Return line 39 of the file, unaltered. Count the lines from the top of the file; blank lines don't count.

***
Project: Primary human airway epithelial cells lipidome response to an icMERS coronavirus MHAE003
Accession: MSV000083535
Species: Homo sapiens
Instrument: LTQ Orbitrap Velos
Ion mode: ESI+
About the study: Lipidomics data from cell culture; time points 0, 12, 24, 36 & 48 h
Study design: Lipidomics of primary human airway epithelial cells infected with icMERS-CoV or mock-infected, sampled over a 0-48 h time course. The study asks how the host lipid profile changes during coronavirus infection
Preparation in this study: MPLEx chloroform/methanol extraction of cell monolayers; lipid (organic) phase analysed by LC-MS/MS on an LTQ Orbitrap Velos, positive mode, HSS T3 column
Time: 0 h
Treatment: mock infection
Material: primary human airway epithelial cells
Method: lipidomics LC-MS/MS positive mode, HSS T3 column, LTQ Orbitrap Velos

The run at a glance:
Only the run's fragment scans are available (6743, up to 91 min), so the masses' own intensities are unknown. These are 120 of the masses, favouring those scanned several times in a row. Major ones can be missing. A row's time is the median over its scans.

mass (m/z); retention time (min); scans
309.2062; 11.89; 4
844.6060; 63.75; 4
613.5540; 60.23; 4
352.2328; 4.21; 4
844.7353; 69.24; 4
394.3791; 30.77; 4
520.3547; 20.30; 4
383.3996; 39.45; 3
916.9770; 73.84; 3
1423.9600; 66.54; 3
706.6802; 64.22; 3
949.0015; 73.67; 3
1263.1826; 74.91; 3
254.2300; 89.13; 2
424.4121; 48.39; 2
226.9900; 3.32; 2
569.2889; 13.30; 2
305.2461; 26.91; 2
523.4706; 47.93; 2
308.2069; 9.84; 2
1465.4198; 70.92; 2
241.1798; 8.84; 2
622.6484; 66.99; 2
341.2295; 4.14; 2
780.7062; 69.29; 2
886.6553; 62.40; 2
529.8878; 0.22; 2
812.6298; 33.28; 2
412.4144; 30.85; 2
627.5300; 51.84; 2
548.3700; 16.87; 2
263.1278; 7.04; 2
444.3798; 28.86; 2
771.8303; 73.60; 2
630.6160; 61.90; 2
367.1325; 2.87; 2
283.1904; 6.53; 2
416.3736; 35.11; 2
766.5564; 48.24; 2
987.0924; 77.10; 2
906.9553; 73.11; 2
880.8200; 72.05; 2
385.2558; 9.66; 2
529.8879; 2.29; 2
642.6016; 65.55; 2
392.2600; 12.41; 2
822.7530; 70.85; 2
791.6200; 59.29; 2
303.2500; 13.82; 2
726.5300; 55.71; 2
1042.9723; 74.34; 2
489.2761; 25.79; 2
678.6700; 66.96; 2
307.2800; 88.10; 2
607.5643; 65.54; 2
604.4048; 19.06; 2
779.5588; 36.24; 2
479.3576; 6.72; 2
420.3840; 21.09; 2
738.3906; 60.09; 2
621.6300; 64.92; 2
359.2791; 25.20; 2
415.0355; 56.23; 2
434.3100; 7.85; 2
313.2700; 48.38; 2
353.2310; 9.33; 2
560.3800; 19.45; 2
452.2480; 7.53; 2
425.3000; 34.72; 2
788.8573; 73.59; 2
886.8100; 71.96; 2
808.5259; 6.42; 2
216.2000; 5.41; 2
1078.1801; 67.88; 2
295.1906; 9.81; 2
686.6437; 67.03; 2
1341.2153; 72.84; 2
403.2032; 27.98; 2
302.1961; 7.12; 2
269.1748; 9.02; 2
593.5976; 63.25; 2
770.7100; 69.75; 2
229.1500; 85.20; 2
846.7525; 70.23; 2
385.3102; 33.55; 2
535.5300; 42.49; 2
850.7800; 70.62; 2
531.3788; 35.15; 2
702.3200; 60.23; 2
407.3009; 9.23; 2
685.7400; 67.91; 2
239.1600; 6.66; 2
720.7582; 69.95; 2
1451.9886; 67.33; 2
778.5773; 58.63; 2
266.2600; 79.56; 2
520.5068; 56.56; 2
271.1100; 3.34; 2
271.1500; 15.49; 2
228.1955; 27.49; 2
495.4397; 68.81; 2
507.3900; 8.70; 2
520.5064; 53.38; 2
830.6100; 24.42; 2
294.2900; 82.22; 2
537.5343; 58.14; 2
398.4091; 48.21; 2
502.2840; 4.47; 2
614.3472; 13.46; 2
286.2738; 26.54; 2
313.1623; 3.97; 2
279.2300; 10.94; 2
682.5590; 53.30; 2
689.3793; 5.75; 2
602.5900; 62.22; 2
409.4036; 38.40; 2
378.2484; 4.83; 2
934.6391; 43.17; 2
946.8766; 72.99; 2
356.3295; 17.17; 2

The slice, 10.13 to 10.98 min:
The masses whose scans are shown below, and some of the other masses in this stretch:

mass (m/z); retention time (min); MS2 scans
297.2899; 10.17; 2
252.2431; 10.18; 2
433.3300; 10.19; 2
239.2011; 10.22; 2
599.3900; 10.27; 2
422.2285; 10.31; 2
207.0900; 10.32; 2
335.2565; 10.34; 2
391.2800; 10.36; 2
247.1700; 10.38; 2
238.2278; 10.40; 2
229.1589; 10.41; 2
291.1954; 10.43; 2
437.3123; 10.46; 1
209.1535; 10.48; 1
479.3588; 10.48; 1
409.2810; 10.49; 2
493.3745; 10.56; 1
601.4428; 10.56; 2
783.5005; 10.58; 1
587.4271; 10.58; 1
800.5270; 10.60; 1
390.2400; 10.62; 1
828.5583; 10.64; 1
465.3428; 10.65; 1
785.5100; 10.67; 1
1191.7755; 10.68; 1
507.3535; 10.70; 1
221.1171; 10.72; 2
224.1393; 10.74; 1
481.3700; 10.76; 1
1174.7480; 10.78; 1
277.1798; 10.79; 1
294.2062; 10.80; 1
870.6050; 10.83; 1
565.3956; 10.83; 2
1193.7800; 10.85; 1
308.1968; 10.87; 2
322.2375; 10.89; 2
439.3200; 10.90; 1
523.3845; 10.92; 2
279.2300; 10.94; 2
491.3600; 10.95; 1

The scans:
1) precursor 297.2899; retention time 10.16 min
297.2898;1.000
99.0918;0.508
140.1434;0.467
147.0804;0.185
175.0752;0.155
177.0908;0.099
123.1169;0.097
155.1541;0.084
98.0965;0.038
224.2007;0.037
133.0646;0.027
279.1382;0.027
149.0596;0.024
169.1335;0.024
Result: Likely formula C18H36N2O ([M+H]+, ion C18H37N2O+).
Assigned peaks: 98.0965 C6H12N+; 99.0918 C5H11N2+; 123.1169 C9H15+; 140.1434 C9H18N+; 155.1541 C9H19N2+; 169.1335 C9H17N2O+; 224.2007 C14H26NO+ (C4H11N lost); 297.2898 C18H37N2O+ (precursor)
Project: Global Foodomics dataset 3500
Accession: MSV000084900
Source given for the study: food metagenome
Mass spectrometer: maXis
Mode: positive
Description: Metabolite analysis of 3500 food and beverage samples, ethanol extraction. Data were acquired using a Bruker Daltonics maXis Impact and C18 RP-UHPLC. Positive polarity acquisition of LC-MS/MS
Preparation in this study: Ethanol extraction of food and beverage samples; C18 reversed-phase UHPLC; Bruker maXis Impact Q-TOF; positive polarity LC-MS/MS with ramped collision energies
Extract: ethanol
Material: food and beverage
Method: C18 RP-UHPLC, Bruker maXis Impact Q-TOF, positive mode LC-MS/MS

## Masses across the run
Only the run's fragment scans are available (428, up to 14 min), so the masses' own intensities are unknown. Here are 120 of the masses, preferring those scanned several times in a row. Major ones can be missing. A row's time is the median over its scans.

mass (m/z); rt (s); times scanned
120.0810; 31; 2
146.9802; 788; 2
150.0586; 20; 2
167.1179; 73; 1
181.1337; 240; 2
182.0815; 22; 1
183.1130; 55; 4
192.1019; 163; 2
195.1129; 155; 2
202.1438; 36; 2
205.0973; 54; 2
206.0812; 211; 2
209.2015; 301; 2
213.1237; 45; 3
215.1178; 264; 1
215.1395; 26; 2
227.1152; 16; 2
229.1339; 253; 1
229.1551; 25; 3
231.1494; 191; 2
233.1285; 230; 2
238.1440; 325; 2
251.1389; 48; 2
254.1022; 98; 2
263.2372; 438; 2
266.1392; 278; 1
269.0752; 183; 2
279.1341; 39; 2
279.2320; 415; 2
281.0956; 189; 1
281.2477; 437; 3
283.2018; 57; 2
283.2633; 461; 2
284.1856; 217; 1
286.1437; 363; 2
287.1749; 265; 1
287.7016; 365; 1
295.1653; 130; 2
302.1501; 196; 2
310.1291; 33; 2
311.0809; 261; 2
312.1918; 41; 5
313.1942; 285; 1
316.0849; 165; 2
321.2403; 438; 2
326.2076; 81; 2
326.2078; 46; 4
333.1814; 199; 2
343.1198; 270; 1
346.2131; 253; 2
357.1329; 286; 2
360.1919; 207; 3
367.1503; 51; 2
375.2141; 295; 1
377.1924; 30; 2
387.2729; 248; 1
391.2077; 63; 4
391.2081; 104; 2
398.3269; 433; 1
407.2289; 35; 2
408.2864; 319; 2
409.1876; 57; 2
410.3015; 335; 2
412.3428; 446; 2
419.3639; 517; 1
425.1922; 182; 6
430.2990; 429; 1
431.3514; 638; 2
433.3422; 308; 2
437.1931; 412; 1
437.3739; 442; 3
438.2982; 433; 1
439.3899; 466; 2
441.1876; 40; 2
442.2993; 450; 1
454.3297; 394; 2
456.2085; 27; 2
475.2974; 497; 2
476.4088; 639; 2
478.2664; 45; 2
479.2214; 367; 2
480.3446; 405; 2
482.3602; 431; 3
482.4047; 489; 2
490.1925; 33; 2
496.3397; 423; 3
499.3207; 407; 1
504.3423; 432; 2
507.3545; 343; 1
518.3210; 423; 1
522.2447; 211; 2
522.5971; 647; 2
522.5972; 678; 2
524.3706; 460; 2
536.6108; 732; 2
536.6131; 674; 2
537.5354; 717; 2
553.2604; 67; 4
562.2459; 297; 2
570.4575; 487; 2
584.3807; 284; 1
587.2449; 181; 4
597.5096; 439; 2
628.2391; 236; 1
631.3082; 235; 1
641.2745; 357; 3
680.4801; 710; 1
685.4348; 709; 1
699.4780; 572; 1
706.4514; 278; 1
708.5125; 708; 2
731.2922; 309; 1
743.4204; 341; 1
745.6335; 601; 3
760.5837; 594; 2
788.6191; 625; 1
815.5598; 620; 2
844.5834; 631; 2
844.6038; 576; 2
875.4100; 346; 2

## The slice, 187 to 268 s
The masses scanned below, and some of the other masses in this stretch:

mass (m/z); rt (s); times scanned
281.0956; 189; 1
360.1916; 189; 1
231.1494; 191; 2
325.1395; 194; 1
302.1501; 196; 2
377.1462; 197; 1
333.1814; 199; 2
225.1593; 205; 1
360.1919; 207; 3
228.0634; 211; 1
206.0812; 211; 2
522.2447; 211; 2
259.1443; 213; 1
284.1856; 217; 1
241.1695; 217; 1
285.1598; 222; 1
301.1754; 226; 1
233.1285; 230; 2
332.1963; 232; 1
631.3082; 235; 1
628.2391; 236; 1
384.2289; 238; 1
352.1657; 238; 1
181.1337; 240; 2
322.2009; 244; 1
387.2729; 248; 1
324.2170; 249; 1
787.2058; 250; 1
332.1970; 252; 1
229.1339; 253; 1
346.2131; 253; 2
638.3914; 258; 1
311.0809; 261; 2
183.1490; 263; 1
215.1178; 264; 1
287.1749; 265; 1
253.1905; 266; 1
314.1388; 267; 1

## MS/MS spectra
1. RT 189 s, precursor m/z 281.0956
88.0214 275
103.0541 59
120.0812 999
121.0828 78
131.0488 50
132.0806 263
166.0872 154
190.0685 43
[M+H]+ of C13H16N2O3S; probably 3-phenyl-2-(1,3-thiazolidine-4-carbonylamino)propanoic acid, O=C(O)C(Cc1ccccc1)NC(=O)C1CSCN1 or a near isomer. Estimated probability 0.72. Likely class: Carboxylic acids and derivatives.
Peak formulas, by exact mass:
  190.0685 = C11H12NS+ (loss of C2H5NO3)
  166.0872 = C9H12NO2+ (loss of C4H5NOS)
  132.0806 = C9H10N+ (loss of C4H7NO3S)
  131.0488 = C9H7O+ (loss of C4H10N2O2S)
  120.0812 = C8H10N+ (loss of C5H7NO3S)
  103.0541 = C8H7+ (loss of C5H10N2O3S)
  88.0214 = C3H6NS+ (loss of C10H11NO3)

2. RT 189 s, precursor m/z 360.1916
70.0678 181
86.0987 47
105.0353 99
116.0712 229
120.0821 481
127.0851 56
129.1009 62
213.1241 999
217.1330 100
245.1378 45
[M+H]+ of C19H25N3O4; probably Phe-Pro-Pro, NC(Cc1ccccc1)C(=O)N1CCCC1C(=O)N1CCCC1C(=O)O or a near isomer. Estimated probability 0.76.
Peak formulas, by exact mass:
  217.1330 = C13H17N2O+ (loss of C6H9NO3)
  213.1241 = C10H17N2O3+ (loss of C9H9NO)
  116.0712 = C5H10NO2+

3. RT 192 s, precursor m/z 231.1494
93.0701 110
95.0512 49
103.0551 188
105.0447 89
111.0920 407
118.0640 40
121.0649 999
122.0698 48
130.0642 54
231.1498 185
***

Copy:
341.2295; 4.14; 2